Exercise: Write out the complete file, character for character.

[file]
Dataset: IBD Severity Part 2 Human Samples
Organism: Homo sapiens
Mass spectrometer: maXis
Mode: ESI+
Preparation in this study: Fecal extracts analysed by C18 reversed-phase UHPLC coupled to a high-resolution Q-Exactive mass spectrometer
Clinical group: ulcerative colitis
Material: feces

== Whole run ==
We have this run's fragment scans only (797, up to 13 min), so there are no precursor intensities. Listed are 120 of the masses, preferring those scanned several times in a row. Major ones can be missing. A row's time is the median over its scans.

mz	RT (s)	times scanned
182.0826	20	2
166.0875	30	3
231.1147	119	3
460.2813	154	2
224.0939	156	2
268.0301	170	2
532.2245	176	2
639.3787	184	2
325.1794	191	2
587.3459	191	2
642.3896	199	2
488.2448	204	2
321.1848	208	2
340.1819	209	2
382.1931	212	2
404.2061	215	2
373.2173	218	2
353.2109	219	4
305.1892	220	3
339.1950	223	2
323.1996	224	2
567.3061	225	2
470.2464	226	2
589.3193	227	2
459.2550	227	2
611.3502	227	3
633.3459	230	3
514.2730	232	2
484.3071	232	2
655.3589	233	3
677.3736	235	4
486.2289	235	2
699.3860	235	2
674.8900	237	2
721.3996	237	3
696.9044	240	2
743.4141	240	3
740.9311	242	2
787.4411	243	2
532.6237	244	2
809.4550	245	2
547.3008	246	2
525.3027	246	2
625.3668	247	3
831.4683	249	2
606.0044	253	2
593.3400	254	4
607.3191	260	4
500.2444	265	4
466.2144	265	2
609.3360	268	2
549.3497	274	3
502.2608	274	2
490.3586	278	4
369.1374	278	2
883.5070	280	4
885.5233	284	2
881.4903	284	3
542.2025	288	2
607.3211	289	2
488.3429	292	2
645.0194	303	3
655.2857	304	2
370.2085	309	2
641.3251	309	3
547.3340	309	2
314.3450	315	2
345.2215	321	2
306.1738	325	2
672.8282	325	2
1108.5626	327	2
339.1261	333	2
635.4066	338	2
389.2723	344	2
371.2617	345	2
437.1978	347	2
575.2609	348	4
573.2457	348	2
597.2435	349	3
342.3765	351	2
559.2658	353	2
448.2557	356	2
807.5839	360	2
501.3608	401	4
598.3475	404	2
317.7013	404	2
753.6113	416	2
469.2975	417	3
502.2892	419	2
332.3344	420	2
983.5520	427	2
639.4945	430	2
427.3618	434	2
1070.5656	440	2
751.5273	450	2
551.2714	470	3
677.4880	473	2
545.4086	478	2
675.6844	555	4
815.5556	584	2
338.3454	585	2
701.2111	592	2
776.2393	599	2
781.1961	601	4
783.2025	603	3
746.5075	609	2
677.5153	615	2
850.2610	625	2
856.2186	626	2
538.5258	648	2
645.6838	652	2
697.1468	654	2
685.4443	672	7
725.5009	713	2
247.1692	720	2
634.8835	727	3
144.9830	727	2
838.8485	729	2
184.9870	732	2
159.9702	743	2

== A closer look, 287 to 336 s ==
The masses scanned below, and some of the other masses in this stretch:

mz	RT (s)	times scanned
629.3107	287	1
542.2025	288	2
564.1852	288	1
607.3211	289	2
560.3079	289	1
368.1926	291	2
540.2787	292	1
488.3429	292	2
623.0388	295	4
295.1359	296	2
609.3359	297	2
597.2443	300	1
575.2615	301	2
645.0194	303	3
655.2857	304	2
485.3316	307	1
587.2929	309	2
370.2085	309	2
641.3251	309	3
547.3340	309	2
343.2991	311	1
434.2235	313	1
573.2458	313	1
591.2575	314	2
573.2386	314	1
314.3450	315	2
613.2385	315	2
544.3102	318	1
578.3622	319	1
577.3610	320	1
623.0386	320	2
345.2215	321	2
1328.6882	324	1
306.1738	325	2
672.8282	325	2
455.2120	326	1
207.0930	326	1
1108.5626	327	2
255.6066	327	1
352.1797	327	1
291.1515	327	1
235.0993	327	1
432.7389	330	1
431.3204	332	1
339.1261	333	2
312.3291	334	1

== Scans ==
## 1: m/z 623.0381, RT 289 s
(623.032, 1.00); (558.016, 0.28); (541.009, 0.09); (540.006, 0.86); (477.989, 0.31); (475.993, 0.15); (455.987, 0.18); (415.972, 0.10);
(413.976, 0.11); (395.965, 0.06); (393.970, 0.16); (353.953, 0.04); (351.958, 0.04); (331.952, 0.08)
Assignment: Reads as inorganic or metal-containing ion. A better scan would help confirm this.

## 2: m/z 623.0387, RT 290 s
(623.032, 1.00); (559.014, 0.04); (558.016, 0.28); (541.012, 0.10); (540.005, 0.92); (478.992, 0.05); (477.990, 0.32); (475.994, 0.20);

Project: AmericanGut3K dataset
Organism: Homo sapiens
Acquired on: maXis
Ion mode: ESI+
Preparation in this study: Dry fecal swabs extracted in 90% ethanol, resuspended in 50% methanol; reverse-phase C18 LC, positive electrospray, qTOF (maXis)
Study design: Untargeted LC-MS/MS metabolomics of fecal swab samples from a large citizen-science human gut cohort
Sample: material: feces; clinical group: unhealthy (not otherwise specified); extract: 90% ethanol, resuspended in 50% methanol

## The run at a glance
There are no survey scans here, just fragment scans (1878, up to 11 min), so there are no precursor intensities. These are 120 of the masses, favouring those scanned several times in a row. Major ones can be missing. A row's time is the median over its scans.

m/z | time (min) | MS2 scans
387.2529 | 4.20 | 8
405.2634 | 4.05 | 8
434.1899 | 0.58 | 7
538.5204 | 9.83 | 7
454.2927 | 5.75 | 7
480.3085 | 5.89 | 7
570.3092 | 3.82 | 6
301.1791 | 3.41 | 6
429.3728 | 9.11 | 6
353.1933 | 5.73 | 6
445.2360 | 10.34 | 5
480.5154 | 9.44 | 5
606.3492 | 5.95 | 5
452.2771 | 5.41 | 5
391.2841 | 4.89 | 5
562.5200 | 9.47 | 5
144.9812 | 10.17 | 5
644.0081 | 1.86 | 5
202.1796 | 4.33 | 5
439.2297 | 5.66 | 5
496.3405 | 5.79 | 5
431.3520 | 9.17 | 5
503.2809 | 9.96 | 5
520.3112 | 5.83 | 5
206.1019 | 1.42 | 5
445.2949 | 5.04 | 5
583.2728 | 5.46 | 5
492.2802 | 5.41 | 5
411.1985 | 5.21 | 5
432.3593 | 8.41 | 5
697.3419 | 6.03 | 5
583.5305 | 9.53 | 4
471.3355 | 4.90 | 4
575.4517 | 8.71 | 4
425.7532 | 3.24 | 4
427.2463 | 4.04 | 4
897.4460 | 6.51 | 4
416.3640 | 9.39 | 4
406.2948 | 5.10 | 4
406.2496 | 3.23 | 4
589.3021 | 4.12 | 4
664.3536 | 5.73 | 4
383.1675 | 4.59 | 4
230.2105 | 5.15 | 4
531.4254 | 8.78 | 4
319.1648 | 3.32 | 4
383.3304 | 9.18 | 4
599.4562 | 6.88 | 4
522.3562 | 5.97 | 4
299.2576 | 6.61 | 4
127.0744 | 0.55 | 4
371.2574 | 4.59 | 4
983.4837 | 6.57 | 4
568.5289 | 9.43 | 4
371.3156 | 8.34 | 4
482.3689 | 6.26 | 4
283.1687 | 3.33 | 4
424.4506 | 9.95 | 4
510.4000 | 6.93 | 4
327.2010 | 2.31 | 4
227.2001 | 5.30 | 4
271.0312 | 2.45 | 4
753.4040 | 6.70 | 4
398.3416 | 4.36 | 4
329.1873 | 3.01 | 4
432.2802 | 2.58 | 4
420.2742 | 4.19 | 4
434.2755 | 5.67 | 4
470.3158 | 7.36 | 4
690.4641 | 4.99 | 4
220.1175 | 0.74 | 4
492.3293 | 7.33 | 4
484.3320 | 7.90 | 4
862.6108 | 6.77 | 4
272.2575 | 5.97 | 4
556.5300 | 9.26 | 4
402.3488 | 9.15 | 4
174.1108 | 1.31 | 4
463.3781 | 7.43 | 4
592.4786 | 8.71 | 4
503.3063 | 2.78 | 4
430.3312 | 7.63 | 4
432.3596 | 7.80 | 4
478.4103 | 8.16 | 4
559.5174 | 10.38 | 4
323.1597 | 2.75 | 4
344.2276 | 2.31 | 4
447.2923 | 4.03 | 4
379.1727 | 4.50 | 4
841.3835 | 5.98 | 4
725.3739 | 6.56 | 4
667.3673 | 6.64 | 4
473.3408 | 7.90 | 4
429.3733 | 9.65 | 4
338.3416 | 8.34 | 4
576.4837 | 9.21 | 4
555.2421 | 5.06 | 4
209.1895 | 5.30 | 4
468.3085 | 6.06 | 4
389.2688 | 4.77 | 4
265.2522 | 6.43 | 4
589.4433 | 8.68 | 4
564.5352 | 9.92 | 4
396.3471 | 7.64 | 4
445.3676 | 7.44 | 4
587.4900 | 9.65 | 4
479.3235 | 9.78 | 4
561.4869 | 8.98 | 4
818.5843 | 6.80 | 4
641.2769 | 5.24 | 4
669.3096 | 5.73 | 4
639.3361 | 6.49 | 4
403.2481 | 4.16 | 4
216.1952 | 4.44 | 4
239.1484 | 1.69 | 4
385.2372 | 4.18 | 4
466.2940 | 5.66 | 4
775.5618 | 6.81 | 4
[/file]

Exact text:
Dataset: IBD Severity Part 2 Human Samples
Organism: Homo sapiens
Mass spectrometer: maXis
Mode: ESI+
Preparation in this study: Fecal extracts analysed by C18 reversed-phase UHPLC coupled to a high-resolution Q-Exactive mass spectrometer
Clinical group: ulcerative colitis
Material: feces

== Whole run ==
We have this run's fragment scans only (797, up to 13 min), so there are no precursor intensities. Listed are 120 of the masses, preferring those scanned several times in a row. Major ones can be missing. A row's time is the median over its scans.

mz	RT (s)	times scanned
182.0826	20	2
166.0875	30	3
231.1147	119	3
460.2813	154	2
224.0939	156	2
268.0301	170	2
532.2245	176	2
639.3787	184	2
325.1794	191	2
587.3459	191	2
642.3896	199	2
488.2448	204	2
321.1848	208	2
340.1819	209	2
382.1931	212	2
404.2061	215	2
373.2173	218	2
353.2109	219	4
305.1892	220	3
339.1950	223	2
323.1996	224	2
567.3061	225	2
470.2464	226	2
589.3193	227	2
459.2550	227	2
611.3502	227	3
633.3459	230	3
514.2730	232	2
484.3071	232	2
655.3589	233	3
677.3736	235	4
486.2289	235	2
699.3860	235	2
674.8900	237	2
721.3996	237	3
696.9044	240	2
743.4141	240	3
740.9311	242	2
787.4411	243	2
532.6237	244	2
809.4550	245	2
547.3008	246	2
525.3027	246	2
625.3668	247	3
831.4683	249	2
606.0044	253	2
593.3400	254	4
607.3191	260	4
500.2444	265	4
466.2144	265	2
609.3360	268	2
549.3497	274	3
502.2608	274	2
490.3586	278	4
369.1374	278	2
883.5070	280	4
885.5233	284	2
881.4903	284	3
542.2025	288	2
607.3211	289	2
488.3429	292	2
645.0194	303	3
655.2857	304	2
370.2085	309	2
641.3251	309	3
547.3340	309	2
314.3450	315	2
345.2215	321	2
306.1738	325	2
672.8282	325	2
1108.5626	327	2
339.1261	333	2
635.4066	338	2
389.2723	344	2
371.2617	345	2
437.1978	347	2
575.2609	348	4
573.2457	348	2
597.2435	349	3
342.3765	351	2
559.2658	353	2
448.2557	356	2
807.5839	360	2
501.3608	401	4
598.3475	404	2
317.7013	404	2
753.6113	416	2
469.2975	417	3
502.2892	419	2
332.3344	420	2
983.5520	427	2
639.4945	430	2
427.3618	434	2
1070.5656	440	2
751.5273	450	2
551.2714	470	3
677.4880	473	2
545.4086	478	2
675.6844	555	4
815.5556	584	2
338.3454	585	2
701.2111	592	2
776.2393	599	2
781.1961	601	4
783.2025	603	3
746.5075	609	2
677.5153	615	2
850.2610	625	2
856.2186	626	2
538.5258	648	2
645.6838	652	2
697.1468	654	2
685.4443	672	7
725.5009	713	2
247.1692	720	2
634.8835	727	3
144.9830	727	2
838.8485	729	2
184.9870	732	2
159.9702	743	2

== A closer look, 287 to 336 s ==
The masses scanned below, and some of the other masses in this stretch:

mz	RT (s)	times scanned
629.3107	287	1
542.2025	288	2
564.1852	288	1
607.3211	289	2
560.3079	289	1
368.1926	291	2
540.2787	292	1
488.3429	292	2
623.0388	295	4
295.1359	296	2
609.3359	297	2
597.2443	300	1
575.2615	301	2
645.0194	303	3
655.2857	304	2
485.3316	307	1
587.2929	309	2
370.2085	309	2
641.3251	309	3
547.3340	309	2
343.2991	311	1
434.2235	313	1
573.2458	313	1
591.2575	314	2
573.2386	314	1
314.3450	315	2
613.2385	315	2
544.3102	318	1
578.3622	319	1
577.3610	320	1
623.0386	320	2
345.2215	321	2
1328.6882	324	1
306.1738	325	2
672.8282	325	2
455.2120	326	1
207.0930	326	1
1108.5626	327	2
255.6066	327	1
352.1797	327	1
291.1515	327	1
235.0993	327	1
432.7389	330	1
431.3204	332	1
339.1261	333	2
312.3291	334	1

== Scans ==
## 1: m/z 623.0381, RT 289 s
(623.032, 1.00); (558.016, 0.28); (541.009, 0.09); (540.006, 0.86); (477.989, 0.31); (475.993, 0.15); (455.987, 0.18); (415.972, 0.10);
(413.976, 0.11); (395.965, 0.06); (393.970, 0.16); (353.953, 0.04); (351.958, 0.04); (331.952, 0.08)
Assignment: Reads as inorganic or metal-containing ion. A better scan would help confirm this.

## 2: m/z 623.0387, RT 290 s
(623.032, 1.00); (559.014, 0.04); (558.016, 0.28); (541.012, 0.10); (540.005, 0.92); (478.992, 0.05); (477.990, 0.32); (475.994, 0.20);

Project: AmericanGut3K dataset
Organism: Homo sapiens
Acquired on: maXis
Ion mode: ESI+
Preparation in this study: Dry fecal swabs extracted in 90% ethanol, resuspended in 50% methanol; reverse-phase C18 LC, positive electrospray, qTOF (maXis)
Study design: Untargeted LC-MS/MS metabolomics of fecal swab samples from a large citizen-science human gut cohort
Sample: material: feces; clinical group: unhealthy (not otherwise specified); extract: 90% ethanol, resuspended in 50% methanol

## The run at a glance
There are no survey scans here, just fragment scans (1878, up to 11 min), so there are no precursor intensities. These are 120 of the masses, favouring those scanned several times in a row. Major ones can be missing. A row's time is the median over its scans.

m/z | time (min) | MS2 scans
387.2529 | 4.20 | 8
405.2634 | 4.05 | 8
434.1899 | 0.58 | 7
538.5204 | 9.83 | 7
454.2927 | 5.75 | 7
480.3085 | 5.89 | 7
570.3092 | 3.82 | 6
301.1791 | 3.41 | 6
429.3728 | 9.11 | 6
353.1933 | 5.73 | 6
445.2360 | 10.34 | 5
480.5154 | 9.44 | 5
606.3492 | 5.95 | 5
452.2771 | 5.41 | 5
391.2841 | 4.89 | 5
562.5200 | 9.47 | 5
144.9812 | 10.17 | 5
644.0081 | 1.86 | 5
202.1796 | 4.33 | 5
439.2297 | 5.66 | 5
496.3405 | 5.79 | 5
431.3520 | 9.17 | 5
503.2809 | 9.96 | 5
520.3112 | 5.83 | 5
206.1019 | 1.42 | 5
445.2949 | 5.04 | 5
583.2728 | 5.46 | 5
492.2802 | 5.41 | 5
411.1985 | 5.21 | 5
432.3593 | 8.41 | 5
697.3419 | 6.03 | 5
583.5305 | 9.53 | 4
471.3355 | 4.90 | 4
575.4517 | 8.71 | 4
425.7532 | 3.24 | 4
427.2463 | 4.04 | 4
897.4460 | 6.51 | 4
416.3640 | 9.39 | 4
406.2948 | 5.10 | 4
406.2496 | 3.23 | 4
589.3021 | 4.12 | 4
664.3536 | 5.73 | 4
383.1675 | 4.59 | 4
230.2105 | 5.15 | 4
531.4254 | 8.78 | 4
319.1648 | 3.32 | 4
383.3304 | 9.18 | 4
599.4562 | 6.88 | 4
522.3562 | 5.97 | 4
299.2576 | 6.61 | 4
127.0744 | 0.55 | 4
371.2574 | 4.59 | 4
983.4837 | 6.57 | 4
568.5289 | 9.43 | 4
371.3156 | 8.34 | 4
482.3689 | 6.26 | 4
283.1687 | 3.33 | 4
424.4506 | 9.95 | 4
510.4000 | 6.93 | 4
327.2010 | 2.31 | 4
227.2001 | 5.30 | 4
271.0312 | 2.45 | 4
753.4040 | 6.70 | 4
398.3416 | 4.36 | 4
329.1873 | 3.01 | 4
432.2802 | 2.58 | 4
420.2742 | 4.19 | 4
434.2755 | 5.67 | 4
470.3158 | 7.36 | 4
690.4641 | 4.99 | 4
220.1175 | 0.74 | 4
492.3293 | 7.33 | 4
484.3320 | 7.90 | 4
862.6108 | 6.77 | 4
272.2575 | 5.97 | 4
556.5300 | 9.26 | 4
402.3488 | 9.15 | 4
174.1108 | 1.31 | 4
463.3781 | 7.43 | 4
592.4786 | 8.71 | 4
503.3063 | 2.78 | 4
430.3312 | 7.63 | 4
432.3596 | 7.80 | 4
478.4103 | 8.16 | 4
559.5174 | 10.38 | 4
323.1597 | 2.75 | 4
344.2276 | 2.31 | 4
447.2923 | 4.03 | 4
379.1727 | 4.50 | 4
841.3835 | 5.98 | 4
725.3739 | 6.56 | 4
667.3673 | 6.64 | 4
473.3408 | 7.90 | 4
429.3733 | 9.65 | 4
338.3416 | 8.34 | 4
576.4837 | 9.21 | 4
555.2421 | 5.06 | 4
209.1895 | 5.30 | 4
468.3085 | 6.06 | 4
389.2688 | 4.77 | 4
265.2522 | 6.43 | 4
589.4433 | 8.68 | 4
564.5352 | 9.92 | 4
396.3471 | 7.64 | 4
445.3676 | 7.44 | 4
587.4900 | 9.65 | 4
479.3235 | 9.78 | 4
561.4869 | 8.98 | 4
818.5843 | 6.80 | 4
641.2769 | 5.24 | 4
669.3096 | 5.73 | 4
639.3361 | 6.49 | 4
403.2481 | 4.16 | 4
216.1952 | 4.44 | 4
239.1484 | 1.69 | 4
385.2372 | 4.18 | 4
466.2940 | 5.66 | 4
775.5618 | 6.81 | 4